Dried blood plasma project to help save soldiers’ lives launches
An innovative project to rapidly deliver blood and plasma to injured soldiers is set to save lives in warzones.
The Ministry of Defence’s Blood Far Forward programme aims to deliver blood and plasma within 30 minutes of injury to soldiers in active warzones.
Dried plasma – which helps the blood to clot – will decrease the Army’s reliance on frozen plasma which has to be thawed, taking longer to administer, and could be used by NHS Air Ambulances in the future.
In the warzone most deaths occur within 60 minutes due to catastrophic injury, head injury or major haemorrhage. Early provision of plasma with red cells dramatically reduces mortality from major haemorrhage.
Frozen plasma currently takes an average of 20 minutes to thaw and transporting it poses major logistical challenges, including requiring a freezer and specialist equipment.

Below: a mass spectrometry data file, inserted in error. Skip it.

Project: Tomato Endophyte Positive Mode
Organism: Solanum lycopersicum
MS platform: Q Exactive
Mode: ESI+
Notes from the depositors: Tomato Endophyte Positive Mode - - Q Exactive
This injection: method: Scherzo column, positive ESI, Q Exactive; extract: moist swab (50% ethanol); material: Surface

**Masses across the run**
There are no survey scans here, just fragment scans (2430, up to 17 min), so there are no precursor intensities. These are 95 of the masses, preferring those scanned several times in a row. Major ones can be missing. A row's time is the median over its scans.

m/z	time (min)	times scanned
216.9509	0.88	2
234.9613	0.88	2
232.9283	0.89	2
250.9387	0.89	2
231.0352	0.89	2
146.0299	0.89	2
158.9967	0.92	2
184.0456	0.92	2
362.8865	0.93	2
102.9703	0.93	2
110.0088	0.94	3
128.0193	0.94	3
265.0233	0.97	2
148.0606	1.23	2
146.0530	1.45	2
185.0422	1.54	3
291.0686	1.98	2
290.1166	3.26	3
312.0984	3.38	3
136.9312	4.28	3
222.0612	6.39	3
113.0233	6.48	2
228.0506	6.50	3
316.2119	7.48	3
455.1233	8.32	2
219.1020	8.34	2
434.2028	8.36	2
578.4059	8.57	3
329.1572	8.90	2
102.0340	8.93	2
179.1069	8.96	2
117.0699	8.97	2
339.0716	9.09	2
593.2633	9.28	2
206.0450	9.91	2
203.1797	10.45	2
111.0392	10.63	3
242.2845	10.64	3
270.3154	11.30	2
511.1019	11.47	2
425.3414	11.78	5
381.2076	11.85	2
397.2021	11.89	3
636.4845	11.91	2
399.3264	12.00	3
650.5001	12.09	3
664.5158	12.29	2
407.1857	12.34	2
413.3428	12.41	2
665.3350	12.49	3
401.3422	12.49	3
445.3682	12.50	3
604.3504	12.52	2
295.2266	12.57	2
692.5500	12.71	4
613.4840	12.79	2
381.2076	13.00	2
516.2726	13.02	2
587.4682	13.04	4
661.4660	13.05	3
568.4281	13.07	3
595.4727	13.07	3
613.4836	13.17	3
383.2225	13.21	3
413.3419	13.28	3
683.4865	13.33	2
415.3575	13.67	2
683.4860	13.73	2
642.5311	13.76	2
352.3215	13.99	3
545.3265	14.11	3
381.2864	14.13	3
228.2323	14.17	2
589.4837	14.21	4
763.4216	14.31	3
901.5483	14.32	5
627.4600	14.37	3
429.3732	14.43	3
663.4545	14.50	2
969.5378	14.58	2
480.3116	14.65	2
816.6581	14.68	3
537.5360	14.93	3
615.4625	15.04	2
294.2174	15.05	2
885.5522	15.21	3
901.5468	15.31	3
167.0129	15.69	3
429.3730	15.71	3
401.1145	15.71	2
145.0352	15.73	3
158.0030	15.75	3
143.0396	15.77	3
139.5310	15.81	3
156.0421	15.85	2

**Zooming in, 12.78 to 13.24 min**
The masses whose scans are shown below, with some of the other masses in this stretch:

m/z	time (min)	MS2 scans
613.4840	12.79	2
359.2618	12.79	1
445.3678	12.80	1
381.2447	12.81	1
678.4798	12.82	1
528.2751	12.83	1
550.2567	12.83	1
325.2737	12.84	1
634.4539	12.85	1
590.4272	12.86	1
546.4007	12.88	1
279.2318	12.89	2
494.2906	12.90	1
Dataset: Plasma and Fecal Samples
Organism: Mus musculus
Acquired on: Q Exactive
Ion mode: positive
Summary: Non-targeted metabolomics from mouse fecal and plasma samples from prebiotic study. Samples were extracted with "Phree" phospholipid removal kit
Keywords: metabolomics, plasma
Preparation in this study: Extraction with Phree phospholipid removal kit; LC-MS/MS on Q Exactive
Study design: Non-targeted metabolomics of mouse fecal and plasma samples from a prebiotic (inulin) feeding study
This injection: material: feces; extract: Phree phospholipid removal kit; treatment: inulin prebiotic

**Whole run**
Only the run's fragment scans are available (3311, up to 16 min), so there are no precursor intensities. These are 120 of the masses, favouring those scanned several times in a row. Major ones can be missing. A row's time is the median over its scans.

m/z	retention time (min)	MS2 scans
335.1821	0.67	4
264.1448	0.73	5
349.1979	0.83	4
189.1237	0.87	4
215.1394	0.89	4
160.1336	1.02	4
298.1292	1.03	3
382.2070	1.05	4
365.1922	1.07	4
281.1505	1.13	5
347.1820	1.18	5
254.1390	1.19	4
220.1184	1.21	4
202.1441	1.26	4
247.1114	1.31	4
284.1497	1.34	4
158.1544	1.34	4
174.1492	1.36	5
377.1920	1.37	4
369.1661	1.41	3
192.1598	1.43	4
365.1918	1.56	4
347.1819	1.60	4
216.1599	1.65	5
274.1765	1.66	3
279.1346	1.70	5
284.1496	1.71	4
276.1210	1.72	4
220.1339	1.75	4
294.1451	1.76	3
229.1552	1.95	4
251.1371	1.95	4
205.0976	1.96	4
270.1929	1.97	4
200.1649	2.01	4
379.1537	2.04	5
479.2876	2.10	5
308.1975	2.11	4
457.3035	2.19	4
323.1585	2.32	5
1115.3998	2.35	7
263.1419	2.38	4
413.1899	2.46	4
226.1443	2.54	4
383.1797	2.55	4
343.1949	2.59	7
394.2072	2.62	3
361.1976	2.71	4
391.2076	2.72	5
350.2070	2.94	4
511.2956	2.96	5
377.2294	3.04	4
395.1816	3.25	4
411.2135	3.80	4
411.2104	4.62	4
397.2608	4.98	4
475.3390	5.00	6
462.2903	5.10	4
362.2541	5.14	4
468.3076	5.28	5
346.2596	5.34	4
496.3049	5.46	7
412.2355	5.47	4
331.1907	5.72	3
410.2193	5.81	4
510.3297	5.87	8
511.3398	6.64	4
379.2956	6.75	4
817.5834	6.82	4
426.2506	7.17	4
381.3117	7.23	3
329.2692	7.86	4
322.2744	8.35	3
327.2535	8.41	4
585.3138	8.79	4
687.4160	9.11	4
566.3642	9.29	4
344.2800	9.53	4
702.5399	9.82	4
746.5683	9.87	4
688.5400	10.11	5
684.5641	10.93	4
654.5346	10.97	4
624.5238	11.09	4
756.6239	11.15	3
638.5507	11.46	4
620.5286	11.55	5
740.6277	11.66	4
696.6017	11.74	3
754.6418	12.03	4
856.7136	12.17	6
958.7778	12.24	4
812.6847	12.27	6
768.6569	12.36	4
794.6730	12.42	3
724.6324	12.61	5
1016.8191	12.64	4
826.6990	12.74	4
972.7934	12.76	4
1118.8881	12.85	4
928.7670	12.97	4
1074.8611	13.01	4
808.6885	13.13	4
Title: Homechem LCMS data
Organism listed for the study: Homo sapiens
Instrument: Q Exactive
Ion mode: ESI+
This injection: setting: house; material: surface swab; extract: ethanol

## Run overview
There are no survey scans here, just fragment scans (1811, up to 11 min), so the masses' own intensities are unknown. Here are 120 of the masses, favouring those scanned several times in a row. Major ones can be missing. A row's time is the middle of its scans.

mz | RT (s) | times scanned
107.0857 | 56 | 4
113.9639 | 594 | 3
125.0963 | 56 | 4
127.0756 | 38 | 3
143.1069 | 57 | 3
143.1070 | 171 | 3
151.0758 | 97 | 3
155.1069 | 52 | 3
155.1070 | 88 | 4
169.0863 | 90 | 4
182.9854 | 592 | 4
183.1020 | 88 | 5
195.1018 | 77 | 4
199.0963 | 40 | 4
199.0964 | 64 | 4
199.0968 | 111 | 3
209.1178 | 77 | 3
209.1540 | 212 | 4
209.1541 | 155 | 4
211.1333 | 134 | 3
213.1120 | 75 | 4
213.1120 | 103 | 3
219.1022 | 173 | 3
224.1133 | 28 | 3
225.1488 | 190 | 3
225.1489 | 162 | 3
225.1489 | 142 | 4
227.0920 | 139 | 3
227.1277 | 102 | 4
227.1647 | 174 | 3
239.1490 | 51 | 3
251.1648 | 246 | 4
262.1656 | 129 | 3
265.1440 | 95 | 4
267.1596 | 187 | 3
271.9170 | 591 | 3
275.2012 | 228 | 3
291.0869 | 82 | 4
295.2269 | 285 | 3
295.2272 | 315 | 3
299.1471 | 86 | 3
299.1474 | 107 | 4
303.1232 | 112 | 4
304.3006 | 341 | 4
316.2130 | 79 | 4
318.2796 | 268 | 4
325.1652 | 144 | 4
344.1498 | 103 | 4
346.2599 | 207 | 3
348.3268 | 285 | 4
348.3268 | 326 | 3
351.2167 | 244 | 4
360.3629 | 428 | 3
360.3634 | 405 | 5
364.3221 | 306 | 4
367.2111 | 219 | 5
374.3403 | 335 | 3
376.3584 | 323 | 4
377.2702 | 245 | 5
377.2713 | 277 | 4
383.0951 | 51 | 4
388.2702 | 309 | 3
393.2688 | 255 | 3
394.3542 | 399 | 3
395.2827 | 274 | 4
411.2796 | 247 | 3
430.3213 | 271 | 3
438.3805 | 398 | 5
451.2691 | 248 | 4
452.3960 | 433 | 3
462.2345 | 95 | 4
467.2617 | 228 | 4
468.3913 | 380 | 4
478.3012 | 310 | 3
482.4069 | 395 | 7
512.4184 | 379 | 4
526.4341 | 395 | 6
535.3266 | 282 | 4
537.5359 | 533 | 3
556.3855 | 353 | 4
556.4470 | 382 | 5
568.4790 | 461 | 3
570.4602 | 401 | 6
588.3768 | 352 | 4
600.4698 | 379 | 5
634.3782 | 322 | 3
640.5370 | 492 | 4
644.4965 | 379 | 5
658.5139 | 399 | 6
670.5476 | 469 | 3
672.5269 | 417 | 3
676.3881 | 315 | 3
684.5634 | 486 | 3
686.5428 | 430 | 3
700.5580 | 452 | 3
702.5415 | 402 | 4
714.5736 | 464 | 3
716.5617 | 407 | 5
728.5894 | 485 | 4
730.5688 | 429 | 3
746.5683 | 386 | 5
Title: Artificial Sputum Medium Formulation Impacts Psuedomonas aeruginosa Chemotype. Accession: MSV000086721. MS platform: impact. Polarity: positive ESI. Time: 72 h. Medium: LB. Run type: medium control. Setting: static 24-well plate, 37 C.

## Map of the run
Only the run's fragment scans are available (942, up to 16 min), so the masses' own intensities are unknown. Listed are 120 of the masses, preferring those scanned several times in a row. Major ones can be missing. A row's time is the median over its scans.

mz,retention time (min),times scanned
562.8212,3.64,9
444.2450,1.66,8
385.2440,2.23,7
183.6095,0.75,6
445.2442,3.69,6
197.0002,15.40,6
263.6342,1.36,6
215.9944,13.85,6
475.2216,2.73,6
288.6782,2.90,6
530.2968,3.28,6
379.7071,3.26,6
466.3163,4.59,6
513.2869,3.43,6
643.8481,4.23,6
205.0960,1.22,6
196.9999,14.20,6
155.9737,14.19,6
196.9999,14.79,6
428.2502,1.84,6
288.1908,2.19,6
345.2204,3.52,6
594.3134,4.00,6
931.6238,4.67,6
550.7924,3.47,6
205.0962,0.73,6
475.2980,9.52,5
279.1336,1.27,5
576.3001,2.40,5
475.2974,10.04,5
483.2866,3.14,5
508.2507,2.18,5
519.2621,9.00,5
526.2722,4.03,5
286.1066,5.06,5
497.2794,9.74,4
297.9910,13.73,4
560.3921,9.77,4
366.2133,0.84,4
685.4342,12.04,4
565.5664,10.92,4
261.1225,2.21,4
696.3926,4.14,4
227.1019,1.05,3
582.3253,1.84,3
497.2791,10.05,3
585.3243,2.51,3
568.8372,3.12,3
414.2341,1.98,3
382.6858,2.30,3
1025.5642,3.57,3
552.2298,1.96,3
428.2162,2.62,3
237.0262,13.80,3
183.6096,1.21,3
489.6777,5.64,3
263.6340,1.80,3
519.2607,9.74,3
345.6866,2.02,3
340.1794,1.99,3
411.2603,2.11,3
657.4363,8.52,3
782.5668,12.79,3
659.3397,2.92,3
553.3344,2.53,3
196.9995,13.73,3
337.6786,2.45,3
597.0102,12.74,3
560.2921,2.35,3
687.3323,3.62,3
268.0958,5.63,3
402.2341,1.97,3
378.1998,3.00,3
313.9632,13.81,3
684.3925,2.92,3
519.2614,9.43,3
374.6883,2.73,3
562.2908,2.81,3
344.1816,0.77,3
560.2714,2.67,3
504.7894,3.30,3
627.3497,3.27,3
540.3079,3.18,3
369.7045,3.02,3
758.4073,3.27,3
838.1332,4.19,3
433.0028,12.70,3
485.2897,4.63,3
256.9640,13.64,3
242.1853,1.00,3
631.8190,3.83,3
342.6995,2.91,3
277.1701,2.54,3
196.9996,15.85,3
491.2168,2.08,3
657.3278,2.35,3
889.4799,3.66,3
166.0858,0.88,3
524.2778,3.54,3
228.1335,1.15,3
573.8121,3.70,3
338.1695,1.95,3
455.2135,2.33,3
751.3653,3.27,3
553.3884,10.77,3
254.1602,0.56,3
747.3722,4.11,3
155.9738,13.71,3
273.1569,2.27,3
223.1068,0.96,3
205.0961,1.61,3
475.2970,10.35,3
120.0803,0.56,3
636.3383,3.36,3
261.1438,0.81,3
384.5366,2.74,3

In contrast, dried plasma can be stored at room temperature and can be used by the medic when needed
The Army has now funded NHS Blood and Transplant to find a way to manufacture dried plasma for use on military operations.
How will this project help?
At present, the Army sources dried plasma from NATO partners, which subject to significant worldwide demand. Sourcing it from the UK will ensure the Army has adequate supply that is not reliant on other countries.
The project will also enable single units of plasma to be produced without the need of complex facilities and placed in more convenient, plastic bags.
Technological resources for the project will be provided by Velico Medical, who have been contracted by NHSBT to work in collaboration with NHS scientists, including the process of gaining regulatory approval.
Richard Meehan, President and CEO of Velico, said:
"Spray-dried plasma is not only highly innovative, but it will change the course of transfusion medicine. We are excited and looking forward to work with our UK champions, in bringing our technology one step closer to changing lives in real-time."
The cost of the project is £4.9 million and will involve clinical trials in the UK. It is expected the resulting product will also benefit the NHS.